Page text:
ThoughtWorks Technology Radar: Jupyter Notebook is new standard, TypeScript rising
What trending technologies should you adopt and what should you avoid? The bi-annual Technology Radar reveals what the experts in their field think is on the climb and what they caution against. What techniques, tools, platforms, languages and frameworks are on the list?
Twice a year, the software consultancy company ThoughtWorks releases their Technology Radar report examining trending and falling technologies. They examine the latest trends and classify them into categories, in order to help developers determine what’s worth adopting and what’s steadily falling out of favor.
This latest April 2019 edition’s contributors are based on a meeting of the Technology Advisory Board in Shenzhen, China.
According to Technology Radar, these are the techniques, tools, platforms, languages & frameworks industries should adopt (or avoid).
What techniques will become the de facto standard? The technology radar recommends adopting opinionated and automated code formatting tools.
The report raises the notion of polyglot programming. Previously, ThoughtWorks recommended this with caution, but now have changed their stance and recommend using more than one language to solve tricky programming problems.
When it comes to storing and accessing secrets, the radar recommends secrets as a service as a default technique. Micro frontends and the DevOps notion of four key metrics both moved from a mild suggestion into a strong recommendation.
This time around, ThoughtWorks cautions against several techniques. While Jupyter Notebooks receive high praise as the new Python notebook standard, they warn against the trend of productionizing Jupyter Notebooks.
The report also warns against puncturing encapsulation with change data capture and templating in YAML (or JSON).
Organizations hopping on the concept of the ‘release train’ receive a scolding. The concept of the release train involves releases happening on a fixed schedule, whether the new features are ready for release or not. This method of release comes with drawbacks and complications.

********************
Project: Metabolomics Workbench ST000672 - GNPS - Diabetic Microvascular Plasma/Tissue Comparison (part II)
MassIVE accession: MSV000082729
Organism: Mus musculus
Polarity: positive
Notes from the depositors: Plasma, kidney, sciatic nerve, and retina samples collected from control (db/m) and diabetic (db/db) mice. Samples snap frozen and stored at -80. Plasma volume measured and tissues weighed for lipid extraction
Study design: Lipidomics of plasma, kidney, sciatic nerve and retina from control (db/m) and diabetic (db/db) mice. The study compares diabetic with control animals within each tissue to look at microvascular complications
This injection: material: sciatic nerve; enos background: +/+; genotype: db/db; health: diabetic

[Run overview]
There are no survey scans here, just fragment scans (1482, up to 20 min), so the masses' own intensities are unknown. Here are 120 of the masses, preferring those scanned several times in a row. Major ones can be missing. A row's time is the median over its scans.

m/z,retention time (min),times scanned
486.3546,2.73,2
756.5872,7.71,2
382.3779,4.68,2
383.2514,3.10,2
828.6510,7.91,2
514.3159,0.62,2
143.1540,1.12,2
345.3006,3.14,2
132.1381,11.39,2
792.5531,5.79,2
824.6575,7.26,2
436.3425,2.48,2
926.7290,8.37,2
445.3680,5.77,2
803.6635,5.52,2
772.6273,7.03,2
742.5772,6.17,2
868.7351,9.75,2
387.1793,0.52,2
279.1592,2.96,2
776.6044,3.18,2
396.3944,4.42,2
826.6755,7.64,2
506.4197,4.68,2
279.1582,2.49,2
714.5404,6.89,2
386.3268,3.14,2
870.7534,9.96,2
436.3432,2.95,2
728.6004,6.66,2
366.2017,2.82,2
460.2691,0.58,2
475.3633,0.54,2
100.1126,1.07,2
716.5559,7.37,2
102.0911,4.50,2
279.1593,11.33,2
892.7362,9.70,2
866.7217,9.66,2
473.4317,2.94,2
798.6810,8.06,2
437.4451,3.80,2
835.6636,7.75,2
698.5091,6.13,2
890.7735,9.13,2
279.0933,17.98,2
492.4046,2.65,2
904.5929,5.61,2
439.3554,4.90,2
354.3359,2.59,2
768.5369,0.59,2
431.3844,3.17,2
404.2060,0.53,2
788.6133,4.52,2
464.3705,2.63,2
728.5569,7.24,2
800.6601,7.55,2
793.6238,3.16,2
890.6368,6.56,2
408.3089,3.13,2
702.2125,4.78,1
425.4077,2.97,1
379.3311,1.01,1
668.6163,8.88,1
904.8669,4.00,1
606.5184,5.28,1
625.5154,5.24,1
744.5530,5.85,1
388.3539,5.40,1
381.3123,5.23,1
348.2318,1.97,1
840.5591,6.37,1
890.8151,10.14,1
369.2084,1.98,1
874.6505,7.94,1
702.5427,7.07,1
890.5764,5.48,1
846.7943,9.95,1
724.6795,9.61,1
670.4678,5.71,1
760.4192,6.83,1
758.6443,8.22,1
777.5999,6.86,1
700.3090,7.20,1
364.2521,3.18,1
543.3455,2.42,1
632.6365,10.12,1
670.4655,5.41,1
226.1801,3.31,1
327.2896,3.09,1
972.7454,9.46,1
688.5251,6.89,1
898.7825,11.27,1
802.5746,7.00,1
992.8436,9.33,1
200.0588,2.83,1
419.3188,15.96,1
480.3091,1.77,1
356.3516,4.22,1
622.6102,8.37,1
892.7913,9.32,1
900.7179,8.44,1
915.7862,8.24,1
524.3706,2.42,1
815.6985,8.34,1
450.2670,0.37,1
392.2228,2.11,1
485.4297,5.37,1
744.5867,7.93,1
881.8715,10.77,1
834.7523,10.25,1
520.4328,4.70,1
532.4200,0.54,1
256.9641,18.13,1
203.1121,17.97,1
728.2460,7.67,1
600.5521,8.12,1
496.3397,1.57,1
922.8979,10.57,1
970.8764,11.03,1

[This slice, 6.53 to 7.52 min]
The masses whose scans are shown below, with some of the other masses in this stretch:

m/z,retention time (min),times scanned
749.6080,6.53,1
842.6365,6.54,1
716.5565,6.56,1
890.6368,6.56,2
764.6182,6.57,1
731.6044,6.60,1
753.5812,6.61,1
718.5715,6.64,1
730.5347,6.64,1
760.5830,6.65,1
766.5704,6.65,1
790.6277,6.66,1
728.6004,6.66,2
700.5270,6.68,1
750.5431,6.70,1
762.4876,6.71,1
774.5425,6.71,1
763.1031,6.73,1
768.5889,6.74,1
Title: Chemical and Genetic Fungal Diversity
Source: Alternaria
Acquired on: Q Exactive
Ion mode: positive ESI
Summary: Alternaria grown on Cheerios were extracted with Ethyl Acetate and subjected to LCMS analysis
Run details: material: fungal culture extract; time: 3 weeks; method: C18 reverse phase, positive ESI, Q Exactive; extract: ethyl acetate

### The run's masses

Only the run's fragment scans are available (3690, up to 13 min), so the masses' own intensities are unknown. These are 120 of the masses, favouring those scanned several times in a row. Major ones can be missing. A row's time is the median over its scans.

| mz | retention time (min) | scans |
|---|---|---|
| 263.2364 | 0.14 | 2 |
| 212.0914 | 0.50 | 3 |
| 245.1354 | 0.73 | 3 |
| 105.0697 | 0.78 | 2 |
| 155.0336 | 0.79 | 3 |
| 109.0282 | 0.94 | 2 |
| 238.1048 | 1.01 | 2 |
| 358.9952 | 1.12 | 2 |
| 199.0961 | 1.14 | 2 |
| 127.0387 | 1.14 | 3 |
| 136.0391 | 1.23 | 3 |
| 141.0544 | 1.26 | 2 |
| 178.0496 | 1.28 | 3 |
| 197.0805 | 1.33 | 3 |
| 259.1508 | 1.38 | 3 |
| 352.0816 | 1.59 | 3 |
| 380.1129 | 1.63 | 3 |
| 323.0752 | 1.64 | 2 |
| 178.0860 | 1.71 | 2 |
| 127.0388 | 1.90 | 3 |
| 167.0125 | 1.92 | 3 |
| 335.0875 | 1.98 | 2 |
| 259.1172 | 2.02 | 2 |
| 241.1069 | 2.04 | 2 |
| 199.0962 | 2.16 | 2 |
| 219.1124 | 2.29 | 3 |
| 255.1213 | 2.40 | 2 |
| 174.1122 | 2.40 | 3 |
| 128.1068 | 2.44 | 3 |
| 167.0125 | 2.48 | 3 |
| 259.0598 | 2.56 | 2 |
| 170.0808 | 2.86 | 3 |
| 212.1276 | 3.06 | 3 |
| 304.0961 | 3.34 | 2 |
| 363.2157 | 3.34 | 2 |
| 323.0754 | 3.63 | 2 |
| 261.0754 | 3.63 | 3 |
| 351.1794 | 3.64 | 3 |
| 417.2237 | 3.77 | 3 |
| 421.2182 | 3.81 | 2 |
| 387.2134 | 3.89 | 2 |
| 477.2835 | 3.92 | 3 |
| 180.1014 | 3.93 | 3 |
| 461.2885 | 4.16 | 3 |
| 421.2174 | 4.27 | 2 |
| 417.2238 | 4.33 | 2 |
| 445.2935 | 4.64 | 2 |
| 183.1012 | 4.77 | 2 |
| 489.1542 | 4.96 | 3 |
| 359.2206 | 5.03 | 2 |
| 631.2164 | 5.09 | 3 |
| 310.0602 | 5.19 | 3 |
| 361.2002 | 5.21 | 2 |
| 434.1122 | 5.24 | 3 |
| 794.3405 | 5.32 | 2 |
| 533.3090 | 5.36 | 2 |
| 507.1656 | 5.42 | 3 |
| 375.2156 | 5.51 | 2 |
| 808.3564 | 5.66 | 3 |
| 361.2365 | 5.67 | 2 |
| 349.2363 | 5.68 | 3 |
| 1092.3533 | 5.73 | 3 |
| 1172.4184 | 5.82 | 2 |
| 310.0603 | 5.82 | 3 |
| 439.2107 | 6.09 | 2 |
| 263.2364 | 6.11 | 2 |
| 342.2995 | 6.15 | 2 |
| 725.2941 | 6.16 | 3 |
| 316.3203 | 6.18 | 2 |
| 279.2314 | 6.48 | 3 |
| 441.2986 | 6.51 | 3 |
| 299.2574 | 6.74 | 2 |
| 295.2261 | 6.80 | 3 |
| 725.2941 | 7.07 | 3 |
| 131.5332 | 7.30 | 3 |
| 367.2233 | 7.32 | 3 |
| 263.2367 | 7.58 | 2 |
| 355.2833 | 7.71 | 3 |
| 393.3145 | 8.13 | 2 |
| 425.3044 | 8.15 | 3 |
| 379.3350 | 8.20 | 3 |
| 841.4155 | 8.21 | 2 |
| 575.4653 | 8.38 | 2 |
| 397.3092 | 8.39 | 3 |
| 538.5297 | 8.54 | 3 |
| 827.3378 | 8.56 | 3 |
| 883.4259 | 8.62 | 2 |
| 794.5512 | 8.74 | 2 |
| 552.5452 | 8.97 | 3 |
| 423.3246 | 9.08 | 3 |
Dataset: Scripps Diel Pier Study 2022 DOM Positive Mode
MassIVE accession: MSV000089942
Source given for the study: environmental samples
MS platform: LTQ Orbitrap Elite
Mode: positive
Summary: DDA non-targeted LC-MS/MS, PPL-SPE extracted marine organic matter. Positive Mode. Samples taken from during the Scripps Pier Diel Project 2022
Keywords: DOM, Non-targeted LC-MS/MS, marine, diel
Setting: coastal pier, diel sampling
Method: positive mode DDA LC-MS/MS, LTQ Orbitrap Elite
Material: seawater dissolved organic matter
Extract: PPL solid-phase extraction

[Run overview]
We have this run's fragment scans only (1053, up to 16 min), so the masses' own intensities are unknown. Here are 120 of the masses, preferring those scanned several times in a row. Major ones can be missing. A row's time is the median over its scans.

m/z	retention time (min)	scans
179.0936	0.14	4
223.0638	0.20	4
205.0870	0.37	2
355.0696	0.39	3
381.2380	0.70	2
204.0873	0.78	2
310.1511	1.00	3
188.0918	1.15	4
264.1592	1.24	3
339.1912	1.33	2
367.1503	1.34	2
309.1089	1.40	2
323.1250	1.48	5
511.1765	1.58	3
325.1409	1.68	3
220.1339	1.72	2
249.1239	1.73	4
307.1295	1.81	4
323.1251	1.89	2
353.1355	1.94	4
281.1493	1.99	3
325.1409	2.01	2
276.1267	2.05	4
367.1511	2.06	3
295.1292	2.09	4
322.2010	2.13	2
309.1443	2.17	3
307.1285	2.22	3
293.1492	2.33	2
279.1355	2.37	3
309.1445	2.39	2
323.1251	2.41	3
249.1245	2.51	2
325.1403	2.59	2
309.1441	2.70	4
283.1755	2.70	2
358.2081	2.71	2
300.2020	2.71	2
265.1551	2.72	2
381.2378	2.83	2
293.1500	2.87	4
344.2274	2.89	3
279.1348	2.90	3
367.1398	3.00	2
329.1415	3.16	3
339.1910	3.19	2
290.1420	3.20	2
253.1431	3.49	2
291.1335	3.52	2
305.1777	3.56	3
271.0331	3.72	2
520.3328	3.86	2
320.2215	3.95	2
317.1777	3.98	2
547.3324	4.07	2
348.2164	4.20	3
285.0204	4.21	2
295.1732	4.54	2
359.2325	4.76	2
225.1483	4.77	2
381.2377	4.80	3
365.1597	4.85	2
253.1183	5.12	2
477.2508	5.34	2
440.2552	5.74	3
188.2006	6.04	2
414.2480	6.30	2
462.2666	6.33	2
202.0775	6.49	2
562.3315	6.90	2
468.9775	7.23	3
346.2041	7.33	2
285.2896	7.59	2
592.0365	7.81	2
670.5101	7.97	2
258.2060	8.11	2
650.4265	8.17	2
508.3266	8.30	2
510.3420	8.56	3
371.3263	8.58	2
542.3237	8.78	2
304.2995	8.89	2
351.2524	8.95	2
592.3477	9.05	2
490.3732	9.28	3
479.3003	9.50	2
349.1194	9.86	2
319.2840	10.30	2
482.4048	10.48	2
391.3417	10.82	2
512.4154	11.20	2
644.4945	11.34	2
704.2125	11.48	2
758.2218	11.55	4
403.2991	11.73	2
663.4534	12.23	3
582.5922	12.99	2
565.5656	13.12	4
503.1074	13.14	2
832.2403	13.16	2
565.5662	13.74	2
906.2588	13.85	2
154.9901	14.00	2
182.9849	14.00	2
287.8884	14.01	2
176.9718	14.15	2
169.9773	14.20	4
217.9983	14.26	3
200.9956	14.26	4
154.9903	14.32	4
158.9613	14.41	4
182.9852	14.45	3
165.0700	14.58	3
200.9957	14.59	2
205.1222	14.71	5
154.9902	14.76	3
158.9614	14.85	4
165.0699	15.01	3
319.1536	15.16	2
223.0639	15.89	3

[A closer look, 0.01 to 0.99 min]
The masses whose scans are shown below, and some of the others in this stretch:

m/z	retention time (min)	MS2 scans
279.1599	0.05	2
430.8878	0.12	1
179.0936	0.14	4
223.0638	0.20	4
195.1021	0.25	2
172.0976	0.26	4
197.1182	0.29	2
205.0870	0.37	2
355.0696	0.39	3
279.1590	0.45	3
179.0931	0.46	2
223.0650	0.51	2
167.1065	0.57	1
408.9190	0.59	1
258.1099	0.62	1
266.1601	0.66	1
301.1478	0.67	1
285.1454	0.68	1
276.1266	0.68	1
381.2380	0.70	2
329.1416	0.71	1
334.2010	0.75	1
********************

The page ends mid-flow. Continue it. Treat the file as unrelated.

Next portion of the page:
Moving on up with tools
In the adoption sector, ThoughtWorks recommends a few helpful tools.
Cypress moved all the way from ‘assess’ in 2017 up to ‘adopt’ in 2019. ThoughtWorks says that they continuously receive positive feedback about this front-end web UI testing tool.
Jupyter Notebooks also rose through the ranks. These open source web apps help users share documents with code and visualizations. They’ve been a mainstay in the scientific community for data visualization and machine learning. ThoughtWorks notes that they have quickly become the standard default for Python notebooks.
As for what to avoid, the only tool on the ‘hold’ list is handwritten CloudFormation. ThoughtWorks warns that handwritten CloudFormation in AWS CloudFormation does not scale as infrastructure grows and suffers as a result. This marks the first and only time handwritten CloudFormation has appeared on the radar, so developers are instructed to take caution and note its pitfalls.
Positive trending platforms
Contentful stands as the lone platform in the adopt category this time around. According to its website, Contentful is a content management system that’s unified, structured, and ready to deploy. It unifies content all in one hub for the purpose of storing and editing content, and launching digital products. Developers can also use their own tools and frameworks for building websites with Contentful.
Four technologies changed their positions towards a more positive assessment. AWS Fargate, Kafka Streams, HashiCorp’s Nomad, and Istio move up the rungs from ‘assess’ into ‘trial’. This means that they are deemed pursuing, although they come with a little risk.
Adoptable languages & frameworks
The Technology Radar recommends adopting Apollo, a React library which uses GraphQL for building client applications. ThoughtWorks writes that this framework caught their eye because “it simplifies the problem of binding UI components to data served by any GraphQL backend”.
How did ThoughtWorks compile this data? Why is your favorite framework missing? For more information about the Technology Radar and how ThoughtWorks chooses each technology, see the FAQ.